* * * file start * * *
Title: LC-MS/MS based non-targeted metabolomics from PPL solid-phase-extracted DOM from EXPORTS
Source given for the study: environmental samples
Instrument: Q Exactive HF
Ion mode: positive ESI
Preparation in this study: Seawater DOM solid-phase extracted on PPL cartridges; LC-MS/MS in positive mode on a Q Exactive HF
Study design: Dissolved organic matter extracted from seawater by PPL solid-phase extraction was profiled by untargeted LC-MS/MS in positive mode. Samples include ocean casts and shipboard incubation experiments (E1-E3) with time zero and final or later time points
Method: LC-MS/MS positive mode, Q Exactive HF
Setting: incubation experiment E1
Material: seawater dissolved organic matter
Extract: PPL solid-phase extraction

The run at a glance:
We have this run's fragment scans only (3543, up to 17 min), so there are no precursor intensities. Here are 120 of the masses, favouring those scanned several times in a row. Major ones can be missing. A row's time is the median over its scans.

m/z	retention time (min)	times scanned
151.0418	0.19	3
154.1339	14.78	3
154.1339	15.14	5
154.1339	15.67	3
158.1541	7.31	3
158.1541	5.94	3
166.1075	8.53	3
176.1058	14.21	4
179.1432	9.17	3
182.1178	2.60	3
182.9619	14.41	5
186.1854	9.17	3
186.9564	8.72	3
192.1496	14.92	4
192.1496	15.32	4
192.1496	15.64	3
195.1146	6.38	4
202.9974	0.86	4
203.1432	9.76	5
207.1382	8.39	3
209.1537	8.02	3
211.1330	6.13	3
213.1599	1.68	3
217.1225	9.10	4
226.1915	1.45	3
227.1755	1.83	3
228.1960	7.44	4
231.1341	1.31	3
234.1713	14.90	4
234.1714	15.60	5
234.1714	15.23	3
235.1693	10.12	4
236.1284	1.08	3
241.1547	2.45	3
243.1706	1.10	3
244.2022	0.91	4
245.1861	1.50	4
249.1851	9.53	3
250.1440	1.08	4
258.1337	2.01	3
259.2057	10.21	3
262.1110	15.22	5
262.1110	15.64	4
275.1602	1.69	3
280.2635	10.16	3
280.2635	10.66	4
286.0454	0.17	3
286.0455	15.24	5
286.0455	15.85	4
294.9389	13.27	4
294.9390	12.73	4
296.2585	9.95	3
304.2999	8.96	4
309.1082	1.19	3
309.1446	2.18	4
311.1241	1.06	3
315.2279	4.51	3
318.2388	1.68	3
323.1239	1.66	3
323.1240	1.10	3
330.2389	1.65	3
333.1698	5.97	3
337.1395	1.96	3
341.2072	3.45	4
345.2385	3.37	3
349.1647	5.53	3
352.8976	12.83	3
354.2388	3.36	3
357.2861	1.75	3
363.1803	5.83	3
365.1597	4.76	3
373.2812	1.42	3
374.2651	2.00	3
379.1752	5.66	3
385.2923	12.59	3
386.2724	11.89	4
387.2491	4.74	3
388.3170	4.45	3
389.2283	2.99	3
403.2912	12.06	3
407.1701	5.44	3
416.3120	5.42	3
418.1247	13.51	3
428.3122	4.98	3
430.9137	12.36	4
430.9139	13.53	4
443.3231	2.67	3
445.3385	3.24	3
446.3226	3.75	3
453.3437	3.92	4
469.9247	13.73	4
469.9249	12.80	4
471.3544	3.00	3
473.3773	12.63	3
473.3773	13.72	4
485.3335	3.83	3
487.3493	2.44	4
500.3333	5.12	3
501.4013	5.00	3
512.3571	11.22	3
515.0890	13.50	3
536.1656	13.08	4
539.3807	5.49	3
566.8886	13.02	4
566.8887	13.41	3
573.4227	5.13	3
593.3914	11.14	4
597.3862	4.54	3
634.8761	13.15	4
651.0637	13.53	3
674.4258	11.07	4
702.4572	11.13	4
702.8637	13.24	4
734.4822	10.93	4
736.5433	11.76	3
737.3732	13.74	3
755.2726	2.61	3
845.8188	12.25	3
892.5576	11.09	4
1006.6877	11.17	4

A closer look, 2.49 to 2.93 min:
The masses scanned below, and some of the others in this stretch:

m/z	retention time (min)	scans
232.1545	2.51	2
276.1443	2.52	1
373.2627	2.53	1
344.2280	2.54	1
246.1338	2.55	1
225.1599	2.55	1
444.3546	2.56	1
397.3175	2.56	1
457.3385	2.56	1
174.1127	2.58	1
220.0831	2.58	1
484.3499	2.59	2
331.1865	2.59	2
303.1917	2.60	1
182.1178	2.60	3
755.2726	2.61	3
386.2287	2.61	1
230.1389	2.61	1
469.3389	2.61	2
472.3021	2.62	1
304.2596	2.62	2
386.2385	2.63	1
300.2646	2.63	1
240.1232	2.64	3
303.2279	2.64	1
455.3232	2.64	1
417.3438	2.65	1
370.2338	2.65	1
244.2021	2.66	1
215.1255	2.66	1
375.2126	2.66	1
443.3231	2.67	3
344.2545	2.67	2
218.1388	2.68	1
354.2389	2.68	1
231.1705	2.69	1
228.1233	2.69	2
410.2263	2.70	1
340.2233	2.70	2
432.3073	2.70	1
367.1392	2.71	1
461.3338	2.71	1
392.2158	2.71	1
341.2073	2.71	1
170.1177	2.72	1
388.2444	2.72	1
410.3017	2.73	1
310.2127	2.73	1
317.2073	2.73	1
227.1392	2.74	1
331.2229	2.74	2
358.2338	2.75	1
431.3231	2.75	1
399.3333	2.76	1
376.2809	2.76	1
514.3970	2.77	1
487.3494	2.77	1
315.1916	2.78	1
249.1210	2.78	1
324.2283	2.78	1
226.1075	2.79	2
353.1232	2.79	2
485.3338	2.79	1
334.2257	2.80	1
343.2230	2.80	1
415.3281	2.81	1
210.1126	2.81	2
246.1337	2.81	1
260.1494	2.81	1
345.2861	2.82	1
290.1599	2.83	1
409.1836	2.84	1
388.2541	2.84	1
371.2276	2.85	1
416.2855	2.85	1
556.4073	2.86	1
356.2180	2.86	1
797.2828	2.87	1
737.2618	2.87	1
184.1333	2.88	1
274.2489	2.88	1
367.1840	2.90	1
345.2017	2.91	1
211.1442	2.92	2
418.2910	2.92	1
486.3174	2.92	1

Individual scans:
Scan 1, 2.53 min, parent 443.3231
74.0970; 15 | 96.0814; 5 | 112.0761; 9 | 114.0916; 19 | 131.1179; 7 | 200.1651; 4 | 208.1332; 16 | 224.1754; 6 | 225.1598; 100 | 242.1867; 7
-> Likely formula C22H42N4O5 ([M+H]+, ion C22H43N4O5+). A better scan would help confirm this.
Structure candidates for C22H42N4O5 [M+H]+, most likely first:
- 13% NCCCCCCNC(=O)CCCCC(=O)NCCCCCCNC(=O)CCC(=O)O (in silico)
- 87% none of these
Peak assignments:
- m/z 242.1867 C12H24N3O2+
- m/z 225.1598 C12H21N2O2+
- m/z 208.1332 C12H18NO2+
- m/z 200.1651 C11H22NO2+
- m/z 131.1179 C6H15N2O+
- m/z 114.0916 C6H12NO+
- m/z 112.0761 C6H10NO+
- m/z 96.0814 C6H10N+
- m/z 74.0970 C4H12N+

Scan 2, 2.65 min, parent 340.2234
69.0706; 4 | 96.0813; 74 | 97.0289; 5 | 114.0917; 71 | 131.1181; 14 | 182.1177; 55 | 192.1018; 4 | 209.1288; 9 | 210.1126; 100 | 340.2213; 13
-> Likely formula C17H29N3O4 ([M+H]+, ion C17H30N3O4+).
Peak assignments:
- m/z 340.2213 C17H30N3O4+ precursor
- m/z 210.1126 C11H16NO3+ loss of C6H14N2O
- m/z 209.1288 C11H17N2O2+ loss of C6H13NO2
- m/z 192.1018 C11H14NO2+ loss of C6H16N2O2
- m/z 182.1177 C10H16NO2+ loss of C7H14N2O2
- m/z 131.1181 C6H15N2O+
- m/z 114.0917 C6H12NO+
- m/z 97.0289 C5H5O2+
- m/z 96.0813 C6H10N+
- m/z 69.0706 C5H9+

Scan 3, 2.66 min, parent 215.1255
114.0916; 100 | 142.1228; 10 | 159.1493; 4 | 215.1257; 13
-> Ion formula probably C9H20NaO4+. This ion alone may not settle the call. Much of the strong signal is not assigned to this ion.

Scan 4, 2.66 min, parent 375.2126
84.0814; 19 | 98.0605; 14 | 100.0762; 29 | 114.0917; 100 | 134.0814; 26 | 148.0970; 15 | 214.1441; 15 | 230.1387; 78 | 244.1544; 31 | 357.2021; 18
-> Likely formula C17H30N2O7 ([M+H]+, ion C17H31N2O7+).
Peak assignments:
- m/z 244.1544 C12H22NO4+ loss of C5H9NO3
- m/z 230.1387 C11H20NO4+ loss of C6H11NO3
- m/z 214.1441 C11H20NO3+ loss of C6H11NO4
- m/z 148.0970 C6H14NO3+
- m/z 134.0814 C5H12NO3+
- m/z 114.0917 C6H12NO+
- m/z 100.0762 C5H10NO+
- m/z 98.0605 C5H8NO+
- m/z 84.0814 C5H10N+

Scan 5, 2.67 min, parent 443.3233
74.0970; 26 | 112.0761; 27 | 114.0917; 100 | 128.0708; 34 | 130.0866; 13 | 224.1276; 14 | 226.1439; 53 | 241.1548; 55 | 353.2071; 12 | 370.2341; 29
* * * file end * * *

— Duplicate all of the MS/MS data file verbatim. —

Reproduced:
Title: LC-MS/MS based non-targeted metabolomics from PPL solid-phase-extracted DOM from EXPORTS
Source given for the study: environmental samples
Instrument: Q Exactive HF
Ion mode: positive ESI
Preparation in this study: Seawater DOM solid-phase extracted on PPL cartridges; LC-MS/MS in positive mode on a Q Exactive HF
Study design: Dissolved organic matter extracted from seawater by PPL solid-phase extraction was profiled by untargeted LC-MS/MS in positive mode. Samples include ocean casts and shipboard incubation experiments (E1-E3) with time zero and final or later time points
Method: LC-MS/MS positive mode, Q Exactive HF
Setting: incubation experiment E1
Material: seawater dissolved organic matter
Extract: PPL solid-phase extraction

The run at a glance:
We have this run's fragment scans only (3543, up to 17 min), so there are no precursor intensities. Here are 120 of the masses, favouring those scanned several times in a row. Major ones can be missing. A row's time is the median over its scans.

m/z	retention time (min)	times scanned
151.0418	0.19	3
154.1339	14.78	3
154.1339	15.14	5
154.1339	15.67	3
158.1541	7.31	3
158.1541	5.94	3
166.1075	8.53	3
176.1058	14.21	4
179.1432	9.17	3
182.1178	2.60	3
182.9619	14.41	5
186.1854	9.17	3
186.9564	8.72	3
192.1496	14.92	4
192.1496	15.32	4
192.1496	15.64	3
195.1146	6.38	4
202.9974	0.86	4
203.1432	9.76	5
207.1382	8.39	3
209.1537	8.02	3
211.1330	6.13	3
213.1599	1.68	3
217.1225	9.10	4
226.1915	1.45	3
227.1755	1.83	3
228.1960	7.44	4
231.1341	1.31	3
234.1713	14.90	4
234.1714	15.60	5
234.1714	15.23	3
235.1693	10.12	4
236.1284	1.08	3
241.1547	2.45	3
243.1706	1.10	3
244.2022	0.91	4
245.1861	1.50	4
249.1851	9.53	3
250.1440	1.08	4
258.1337	2.01	3
259.2057	10.21	3
262.1110	15.22	5
262.1110	15.64	4
275.1602	1.69	3
280.2635	10.16	3
280.2635	10.66	4
286.0454	0.17	3
286.0455	15.24	5
286.0455	15.85	4
294.9389	13.27	4
294.9390	12.73	4
296.2585	9.95	3
304.2999	8.96	4
309.1082	1.19	3
309.1446	2.18	4
311.1241	1.06	3
315.2279	4.51	3
318.2388	1.68	3
323.1239	1.66	3
323.1240	1.10	3
330.2389	1.65	3
333.1698	5.97	3
337.1395	1.96	3
341.2072	3.45	4
345.2385	3.37	3
349.1647	5.53	3
352.8976	12.83	3
354.2388	3.36	3
357.2861	1.75	3
363.1803	5.83	3
365.1597	4.76	3
373.2812	1.42	3
374.2651	2.00	3
379.1752	5.66	3
385.2923	12.59	3
386.2724	11.89	4
387.2491	4.74	3
388.3170	4.45	3
389.2283	2.99	3
403.2912	12.06	3
407.1701	5.44	3
416.3120	5.42	3
418.1247	13.51	3
428.3122	4.98	3
430.9137	12.36	4
430.9139	13.53	4
443.3231	2.67	3
445.3385	3.24	3
446.3226	3.75	3
453.3437	3.92	4
469.9247	13.73	4
469.9249	12.80	4
471.3544	3.00	3
473.3773	12.63	3
473.3773	13.72	4
485.3335	3.83	3
487.3493	2.44	4
500.3333	5.12	3
501.4013	5.00	3
512.3571	11.22	3
515.0890	13.50	3
536.1656	13.08	4
539.3807	5.49	3
566.8886	13.02	4
566.8887	13.41	3
573.4227	5.13	3
593.3914	11.14	4
597.3862	4.54	3
634.8761	13.15	4
651.0637	13.53	3
674.4258	11.07	4
702.4572	11.13	4
702.8637	13.24	4
734.4822	10.93	4
736.5433	11.76	3
737.3732	13.74	3
755.2726	2.61	3
845.8188	12.25	3
892.5576	11.09	4
1006.6877	11.17	4

A closer look, 2.49 to 2.93 min:
The masses scanned below, and some of the others in this stretch:

m/z	retention time (min)	scans
232.1545	2.51	2
276.1443	2.52	1
373.2627	2.53	1
344.2280	2.54	1
246.1338	2.55	1
225.1599	2.55	1
444.3546	2.56	1
397.3175	2.56	1
457.3385	2.56	1
174.1127	2.58	1
220.0831	2.58	1
484.3499	2.59	2
331.1865	2.59	2
303.1917	2.60	1
182.1178	2.60	3
755.2726	2.61	3
386.2287	2.61	1
230.1389	2.61	1
469.3389	2.61	2
472.3021	2.62	1
304.2596	2.62	2
386.2385	2.63	1
300.2646	2.63	1
240.1232	2.64	3
303.2279	2.64	1
455.3232	2.64	1
417.3438	2.65	1
370.2338	2.65	1
244.2021	2.66	1
215.1255	2.66	1
375.2126	2.66	1
443.3231	2.67	3
344.2545	2.67	2
218.1388	2.68	1
354.2389	2.68	1
231.1705	2.69	1
228.1233	2.69	2
410.2263	2.70	1
340.2233	2.70	2
432.3073	2.70	1
367.1392	2.71	1
461.3338	2.71	1
392.2158	2.71	1
341.2073	2.71	1
170.1177	2.72	1
388.2444	2.72	1
410.3017	2.73	1
310.2127	2.73	1
317.2073	2.73	1
227.1392	2.74	1
331.2229	2.74	2
358.2338	2.75	1
431.3231	2.75	1
399.3333	2.76	1
376.2809	2.76	1
514.3970	2.77	1
487.3494	2.77	1
315.1916	2.78	1
249.1210	2.78	1
324.2283	2.78	1
226.1075	2.79	2
353.1232	2.79	2
485.3338	2.79	1
334.2257	2.80	1
343.2230	2.80	1
415.3281	2.81	1
210.1126	2.81	2
246.1337	2.81	1
260.1494	2.81	1
345.2861	2.82	1
290.1599	2.83	1
409.1836	2.84	1
388.2541	2.84	1
371.2276	2.85	1
416.2855	2.85	1
556.4073	2.86	1
356.2180	2.86	1
797.2828	2.87	1
737.2618	2.87	1
184.1333	2.88	1
274.2489	2.88	1
367.1840	2.90	1
345.2017	2.91	1
211.1442	2.92	2
418.2910	2.92	1
486.3174	2.92	1

Individual scans:
Scan 1, 2.53 min, parent 443.3231
74.0970; 15 | 96.0814; 5 | 112.0761; 9 | 114.0916; 19 | 131.1179; 7 | 200.1651; 4 | 208.1332; 16 | 224.1754; 6 | 225.1598; 100 | 242.1867; 7
-> Likely formula C22H42N4O5 ([M+H]+, ion C22H43N4O5+). A better scan would help confirm this.
Structure candidates for C22H42N4O5 [M+H]+, most likely first:
- 13% NCCCCCCNC(=O)CCCCC(=O)NCCCCCCNC(=O)CCC(=O)O (in silico)
- 87% none of these
Peak assignments:
- m/z 242.1867 C12H24N3O2+
- m/z 225.1598 C12H21N2O2+
- m/z 208.1332 C12H18NO2+
- m/z 200.1651 C11H22NO2+
- m/z 131.1179 C6H15N2O+
- m/z 114.0916 C6H12NO+
- m/z 112.0761 C6H10NO+
- m/z 96.0814 C6H10N+
- m/z 74.0970 C4H12N+

Scan 2, 2.65 min, parent 340.2234
69.0706; 4 | 96.0813; 74 | 97.0289; 5 | 114.0917; 71 | 131.1181; 14 | 182.1177; 55 | 192.1018; 4 | 209.1288; 9 | 210.1126; 100 | 340.2213; 13
-> Likely formula C17H29N3O4 ([M+H]+, ion C17H30N3O4+).
Peak assignments:
- m/z 340.2213 C17H30N3O4+ precursor
- m/z 210.1126 C11H16NO3+ loss of C6H14N2O
- m/z 209.1288 C11H17N2O2+ loss of C6H13NO2
- m/z 192.1018 C11H14NO2+ loss of C6H16N2O2
- m/z 182.1177 C10H16NO2+ loss of C7H14N2O2
- m/z 131.1181 C6H15N2O+
- m/z 114.0917 C6H12NO+
- m/z 97.0289 C5H5O2+
- m/z 96.0813 C6H10N+
- m/z 69.0706 C5H9+

Scan 3, 2.66 min, parent 215.1255
114.0916; 100 | 142.1228; 10 | 159.1493; 4 | 215.1257; 13
-> Ion formula probably C9H20NaO4+. This ion alone may not settle the call. Much of the strong signal is not assigned to this ion.

Scan 4, 2.66 min, parent 375.2126
84.0814; 19 | 98.0605; 14 | 100.0762; 29 | 114.0917; 100 | 134.0814; 26 | 148.0970; 15 | 214.1441; 15 | 230.1387; 78 | 244.1544; 31 | 357.2021; 18
-> Likely formula C17H30N2O7 ([M+H]+, ion C17H31N2O7+).
Peak assignments:
- m/z 244.1544 C12H22NO4+ loss of C5H9NO3
- m/z 230.1387 C11H20NO4+ loss of C6H11NO3
- m/z 214.1441 C11H20NO3+ loss of C6H11NO4
- m/z 148.0970 C6H14NO3+
- m/z 134.0814 C5H12NO3+
- m/z 114.0917 C6H12NO+
- m/z 100.0762 C5H10NO+
- m/z 98.0605 C5H8NO+
- m/z 84.0814 C5H10N+

Scan 5, 2.67 min, parent 443.3233
74.0970; 26 | 112.0761; 27 | 114.0917; 100 | 128.0708; 34 | 130.0866; 13 | 224.1276; 14 | 226.1439; 53 | 241.1548; 55 | 353.2071; 12 | 370.2341; 29